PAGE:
As important as the panel itself are the physicians selected for the panel. Because the posted panel is such a fundamental element of every workers' compensation case, appropriate time and research should be expended in choosing physicians who will compile the Employer's panel. The Employer should take time to know the providers before they are placed on the panel. Not all medical providers accept workers' compensation cases, and as such, this information should be verified with each provider. In addition, the accessibility of the provider to both the Employer and to the employee should be considered. An open line of communication between the Employer and the medical provider is of great benefit in a workers' compensation case. It is important to verify that a medical provider will be willing to discuss an injured worker's condition and progress with the Employer. In addition, it should be determined whether the medical provider will be willing to review written or videotaped light duty job descriptions in order determine whether they are appropriate to an injured worker's limitations. It may be of interest to the Employer to determine whether the medical provider has hours which will not directly interfere with an employee's work schedule. In the end, an Employer should strive to provide physicians to its workers who will provide excellent medical treatment and who will also encourage an injured worker to return to work in a full or light duty capacity as soon as possible. Not obtaining proper medical treatment for an injured worker will inevitably lead to greater medical and indemnity expenses. Finally, time should be taken by the Employer to make sure the authorized physician understands the Workers' Compensation Act and how it affects treatment and referrals.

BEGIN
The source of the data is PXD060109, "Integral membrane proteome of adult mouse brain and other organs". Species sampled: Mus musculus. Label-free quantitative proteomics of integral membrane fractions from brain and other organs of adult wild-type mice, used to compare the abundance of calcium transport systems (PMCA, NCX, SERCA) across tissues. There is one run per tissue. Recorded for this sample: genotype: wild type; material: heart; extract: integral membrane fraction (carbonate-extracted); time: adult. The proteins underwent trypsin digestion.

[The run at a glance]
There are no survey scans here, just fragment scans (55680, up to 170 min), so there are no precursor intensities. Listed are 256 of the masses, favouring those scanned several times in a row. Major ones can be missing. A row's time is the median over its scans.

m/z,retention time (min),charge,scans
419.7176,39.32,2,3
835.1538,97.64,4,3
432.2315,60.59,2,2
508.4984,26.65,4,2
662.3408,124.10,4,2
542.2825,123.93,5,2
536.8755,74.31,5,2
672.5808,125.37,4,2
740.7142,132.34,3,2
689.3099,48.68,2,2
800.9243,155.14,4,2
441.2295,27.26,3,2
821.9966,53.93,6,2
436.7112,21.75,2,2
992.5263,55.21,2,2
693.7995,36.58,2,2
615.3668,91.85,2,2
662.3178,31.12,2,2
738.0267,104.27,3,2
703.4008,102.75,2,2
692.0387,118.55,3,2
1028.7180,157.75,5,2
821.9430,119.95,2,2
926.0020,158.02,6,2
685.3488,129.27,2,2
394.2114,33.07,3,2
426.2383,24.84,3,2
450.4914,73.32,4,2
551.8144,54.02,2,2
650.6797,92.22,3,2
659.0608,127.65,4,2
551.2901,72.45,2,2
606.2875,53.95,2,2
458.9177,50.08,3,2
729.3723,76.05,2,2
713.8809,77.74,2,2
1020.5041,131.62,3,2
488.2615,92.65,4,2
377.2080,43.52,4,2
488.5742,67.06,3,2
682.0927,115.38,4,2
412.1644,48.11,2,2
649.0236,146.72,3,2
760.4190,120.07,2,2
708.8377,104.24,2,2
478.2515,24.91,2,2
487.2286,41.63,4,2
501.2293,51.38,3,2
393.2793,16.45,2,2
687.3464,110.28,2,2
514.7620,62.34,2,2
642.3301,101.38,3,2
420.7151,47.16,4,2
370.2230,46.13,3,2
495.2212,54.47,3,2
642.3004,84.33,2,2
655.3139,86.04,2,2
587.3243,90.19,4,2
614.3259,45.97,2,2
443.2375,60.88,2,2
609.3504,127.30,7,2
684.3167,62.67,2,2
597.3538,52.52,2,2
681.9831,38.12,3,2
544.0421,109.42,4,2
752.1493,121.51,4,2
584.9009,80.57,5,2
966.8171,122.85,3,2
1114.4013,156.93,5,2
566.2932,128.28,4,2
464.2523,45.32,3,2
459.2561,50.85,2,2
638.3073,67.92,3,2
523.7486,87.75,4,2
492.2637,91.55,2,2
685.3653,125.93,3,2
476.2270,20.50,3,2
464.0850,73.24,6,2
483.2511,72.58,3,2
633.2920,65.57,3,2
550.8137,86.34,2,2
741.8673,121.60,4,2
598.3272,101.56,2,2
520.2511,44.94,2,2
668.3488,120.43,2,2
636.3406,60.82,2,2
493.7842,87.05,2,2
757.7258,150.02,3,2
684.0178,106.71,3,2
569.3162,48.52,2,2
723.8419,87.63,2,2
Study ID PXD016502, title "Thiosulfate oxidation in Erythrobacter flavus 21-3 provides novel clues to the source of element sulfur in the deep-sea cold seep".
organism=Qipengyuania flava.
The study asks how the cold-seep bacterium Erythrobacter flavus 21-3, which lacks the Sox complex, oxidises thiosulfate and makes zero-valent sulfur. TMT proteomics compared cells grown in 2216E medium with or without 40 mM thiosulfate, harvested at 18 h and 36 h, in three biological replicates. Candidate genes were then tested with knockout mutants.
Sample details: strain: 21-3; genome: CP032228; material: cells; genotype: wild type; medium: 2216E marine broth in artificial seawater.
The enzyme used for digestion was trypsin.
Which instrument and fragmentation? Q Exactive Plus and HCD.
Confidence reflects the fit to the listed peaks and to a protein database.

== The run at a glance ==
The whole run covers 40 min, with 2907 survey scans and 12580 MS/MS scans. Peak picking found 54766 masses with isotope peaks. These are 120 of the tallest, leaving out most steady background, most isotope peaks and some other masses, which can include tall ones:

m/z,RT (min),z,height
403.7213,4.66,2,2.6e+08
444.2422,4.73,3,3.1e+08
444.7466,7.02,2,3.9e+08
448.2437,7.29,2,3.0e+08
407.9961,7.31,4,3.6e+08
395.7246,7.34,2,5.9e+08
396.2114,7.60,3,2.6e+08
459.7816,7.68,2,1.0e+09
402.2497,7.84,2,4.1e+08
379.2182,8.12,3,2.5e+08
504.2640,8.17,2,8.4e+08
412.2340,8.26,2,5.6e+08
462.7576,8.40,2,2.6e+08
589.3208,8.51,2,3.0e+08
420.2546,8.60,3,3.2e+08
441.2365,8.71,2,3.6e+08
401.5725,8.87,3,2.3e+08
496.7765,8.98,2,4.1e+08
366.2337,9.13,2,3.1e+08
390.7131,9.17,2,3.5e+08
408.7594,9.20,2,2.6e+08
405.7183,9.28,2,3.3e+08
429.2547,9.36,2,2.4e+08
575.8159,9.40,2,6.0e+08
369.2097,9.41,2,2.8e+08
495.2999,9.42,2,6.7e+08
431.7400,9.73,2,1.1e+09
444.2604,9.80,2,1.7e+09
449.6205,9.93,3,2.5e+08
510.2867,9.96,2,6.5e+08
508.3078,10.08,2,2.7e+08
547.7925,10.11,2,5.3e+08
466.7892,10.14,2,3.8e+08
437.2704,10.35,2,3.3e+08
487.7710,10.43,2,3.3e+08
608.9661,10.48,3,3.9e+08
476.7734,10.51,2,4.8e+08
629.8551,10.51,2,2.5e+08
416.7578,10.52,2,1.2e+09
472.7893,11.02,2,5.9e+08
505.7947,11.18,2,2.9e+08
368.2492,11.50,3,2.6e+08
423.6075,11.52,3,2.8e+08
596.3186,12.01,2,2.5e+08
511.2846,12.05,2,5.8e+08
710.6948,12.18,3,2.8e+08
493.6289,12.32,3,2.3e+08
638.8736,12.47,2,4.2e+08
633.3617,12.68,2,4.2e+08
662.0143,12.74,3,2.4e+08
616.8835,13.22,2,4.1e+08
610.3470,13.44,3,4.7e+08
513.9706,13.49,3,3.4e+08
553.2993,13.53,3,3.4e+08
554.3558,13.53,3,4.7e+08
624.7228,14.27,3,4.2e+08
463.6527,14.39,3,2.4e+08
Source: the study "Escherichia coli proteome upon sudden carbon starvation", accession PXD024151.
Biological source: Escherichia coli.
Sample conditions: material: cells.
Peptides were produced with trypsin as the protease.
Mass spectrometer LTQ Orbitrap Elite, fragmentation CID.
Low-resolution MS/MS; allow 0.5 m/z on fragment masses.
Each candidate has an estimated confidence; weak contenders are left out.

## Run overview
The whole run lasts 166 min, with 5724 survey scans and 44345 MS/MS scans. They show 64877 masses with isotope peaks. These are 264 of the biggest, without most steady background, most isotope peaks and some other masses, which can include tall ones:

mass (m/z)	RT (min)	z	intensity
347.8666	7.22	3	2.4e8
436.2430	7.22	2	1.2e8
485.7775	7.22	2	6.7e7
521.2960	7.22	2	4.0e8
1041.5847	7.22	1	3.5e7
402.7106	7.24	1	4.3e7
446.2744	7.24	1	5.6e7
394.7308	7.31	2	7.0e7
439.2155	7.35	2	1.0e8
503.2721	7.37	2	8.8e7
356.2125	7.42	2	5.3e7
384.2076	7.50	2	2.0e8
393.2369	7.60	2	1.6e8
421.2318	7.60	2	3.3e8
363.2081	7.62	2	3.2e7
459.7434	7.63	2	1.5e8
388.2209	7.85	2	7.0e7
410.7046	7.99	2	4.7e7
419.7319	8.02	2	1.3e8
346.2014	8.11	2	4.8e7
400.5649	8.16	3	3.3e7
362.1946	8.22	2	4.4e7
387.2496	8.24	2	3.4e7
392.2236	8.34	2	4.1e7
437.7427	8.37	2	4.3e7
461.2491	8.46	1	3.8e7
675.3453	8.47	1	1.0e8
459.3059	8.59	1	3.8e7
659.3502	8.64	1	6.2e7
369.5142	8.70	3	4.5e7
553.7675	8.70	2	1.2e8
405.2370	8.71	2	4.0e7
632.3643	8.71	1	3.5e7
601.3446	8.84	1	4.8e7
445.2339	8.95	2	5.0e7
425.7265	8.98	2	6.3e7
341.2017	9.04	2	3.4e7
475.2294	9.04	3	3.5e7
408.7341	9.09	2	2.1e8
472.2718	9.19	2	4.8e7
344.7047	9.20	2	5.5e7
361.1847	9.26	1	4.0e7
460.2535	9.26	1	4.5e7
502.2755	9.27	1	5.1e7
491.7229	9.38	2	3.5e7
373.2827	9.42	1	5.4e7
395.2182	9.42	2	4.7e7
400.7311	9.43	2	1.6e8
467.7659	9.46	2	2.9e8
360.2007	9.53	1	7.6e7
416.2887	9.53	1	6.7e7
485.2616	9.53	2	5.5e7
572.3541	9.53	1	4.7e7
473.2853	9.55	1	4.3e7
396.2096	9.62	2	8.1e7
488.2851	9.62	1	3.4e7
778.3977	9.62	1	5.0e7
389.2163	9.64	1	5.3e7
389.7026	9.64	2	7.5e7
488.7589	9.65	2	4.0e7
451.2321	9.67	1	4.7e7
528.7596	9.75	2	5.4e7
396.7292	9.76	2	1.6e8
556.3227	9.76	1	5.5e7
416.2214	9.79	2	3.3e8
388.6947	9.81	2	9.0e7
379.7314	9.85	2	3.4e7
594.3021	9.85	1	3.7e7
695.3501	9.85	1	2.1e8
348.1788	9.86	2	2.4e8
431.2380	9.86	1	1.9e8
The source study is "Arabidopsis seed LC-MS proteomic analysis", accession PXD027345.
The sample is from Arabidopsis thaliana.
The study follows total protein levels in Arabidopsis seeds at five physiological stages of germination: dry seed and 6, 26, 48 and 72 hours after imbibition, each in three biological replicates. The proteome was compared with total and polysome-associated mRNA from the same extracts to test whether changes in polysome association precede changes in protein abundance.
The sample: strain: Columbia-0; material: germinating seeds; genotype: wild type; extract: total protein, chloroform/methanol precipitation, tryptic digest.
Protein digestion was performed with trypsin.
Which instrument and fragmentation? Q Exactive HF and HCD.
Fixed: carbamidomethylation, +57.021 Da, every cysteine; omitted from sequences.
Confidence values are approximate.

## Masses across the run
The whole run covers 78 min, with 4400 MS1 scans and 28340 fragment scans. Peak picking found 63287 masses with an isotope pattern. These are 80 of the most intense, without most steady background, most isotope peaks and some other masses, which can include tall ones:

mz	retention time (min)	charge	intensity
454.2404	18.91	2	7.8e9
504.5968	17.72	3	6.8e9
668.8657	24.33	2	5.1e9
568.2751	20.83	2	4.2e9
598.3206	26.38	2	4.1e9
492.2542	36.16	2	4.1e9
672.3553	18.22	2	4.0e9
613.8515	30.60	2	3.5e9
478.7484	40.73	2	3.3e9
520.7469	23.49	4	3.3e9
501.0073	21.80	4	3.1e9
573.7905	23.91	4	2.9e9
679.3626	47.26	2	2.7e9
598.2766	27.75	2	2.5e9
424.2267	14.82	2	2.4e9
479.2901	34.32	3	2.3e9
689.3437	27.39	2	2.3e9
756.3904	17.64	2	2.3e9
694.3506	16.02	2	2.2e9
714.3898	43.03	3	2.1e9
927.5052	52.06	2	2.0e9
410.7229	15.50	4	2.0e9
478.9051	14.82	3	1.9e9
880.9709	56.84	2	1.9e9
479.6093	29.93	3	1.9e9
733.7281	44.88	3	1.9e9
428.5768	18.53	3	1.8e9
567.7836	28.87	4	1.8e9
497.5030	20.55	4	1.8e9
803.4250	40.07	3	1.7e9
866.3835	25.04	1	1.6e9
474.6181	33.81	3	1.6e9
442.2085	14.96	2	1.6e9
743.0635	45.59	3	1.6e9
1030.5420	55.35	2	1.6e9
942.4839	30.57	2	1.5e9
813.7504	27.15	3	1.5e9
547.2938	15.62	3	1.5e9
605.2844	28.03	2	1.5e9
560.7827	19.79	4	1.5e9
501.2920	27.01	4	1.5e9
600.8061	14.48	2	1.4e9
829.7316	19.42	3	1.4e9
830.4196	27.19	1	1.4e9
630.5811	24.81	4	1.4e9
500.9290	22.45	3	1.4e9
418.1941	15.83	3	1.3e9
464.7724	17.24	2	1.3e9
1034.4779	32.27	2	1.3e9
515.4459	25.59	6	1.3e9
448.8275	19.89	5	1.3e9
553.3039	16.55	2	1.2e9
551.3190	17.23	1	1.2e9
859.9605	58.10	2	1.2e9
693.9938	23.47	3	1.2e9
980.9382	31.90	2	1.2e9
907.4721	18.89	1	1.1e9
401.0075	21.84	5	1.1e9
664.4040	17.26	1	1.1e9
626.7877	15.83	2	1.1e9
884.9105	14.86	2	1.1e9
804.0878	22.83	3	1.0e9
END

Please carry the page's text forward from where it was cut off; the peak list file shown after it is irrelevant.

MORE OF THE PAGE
B. Modified/Light Duty Work Policy

One of the best methods of helping to prevent fraudulent workers' compensation claims and one which helps return legitimately injured workers to the work force as soon as possible is for an Employer to have a modified or light duty work policy. Specifically, whenever feasible, an Employer should be willing to offer modify work to workers' who have been injured on the job. Depending upon the Employer, this may be a position which already exists but meets the restrictions placed upon an injured worker by the authorized treating physician or it may be a position which an Employer creates, on a temporary basis, for a specific injured worker. Not only should the Employer have such a program in place, the program should be well publicizied to its employees. If an employee is considering fabricating a work injury in an effort to avoid working, the fact that the Employer has a light duty policy will work as a deterrent to that employee as he or she will have to continue to work. In addition, for legitimately injured workers, a light duty program allows that person to return to the work force as soon as possible. Generally, this helps to limit or avoid feelings of worthlessness which injured workers often have after being out of work for a long period of time.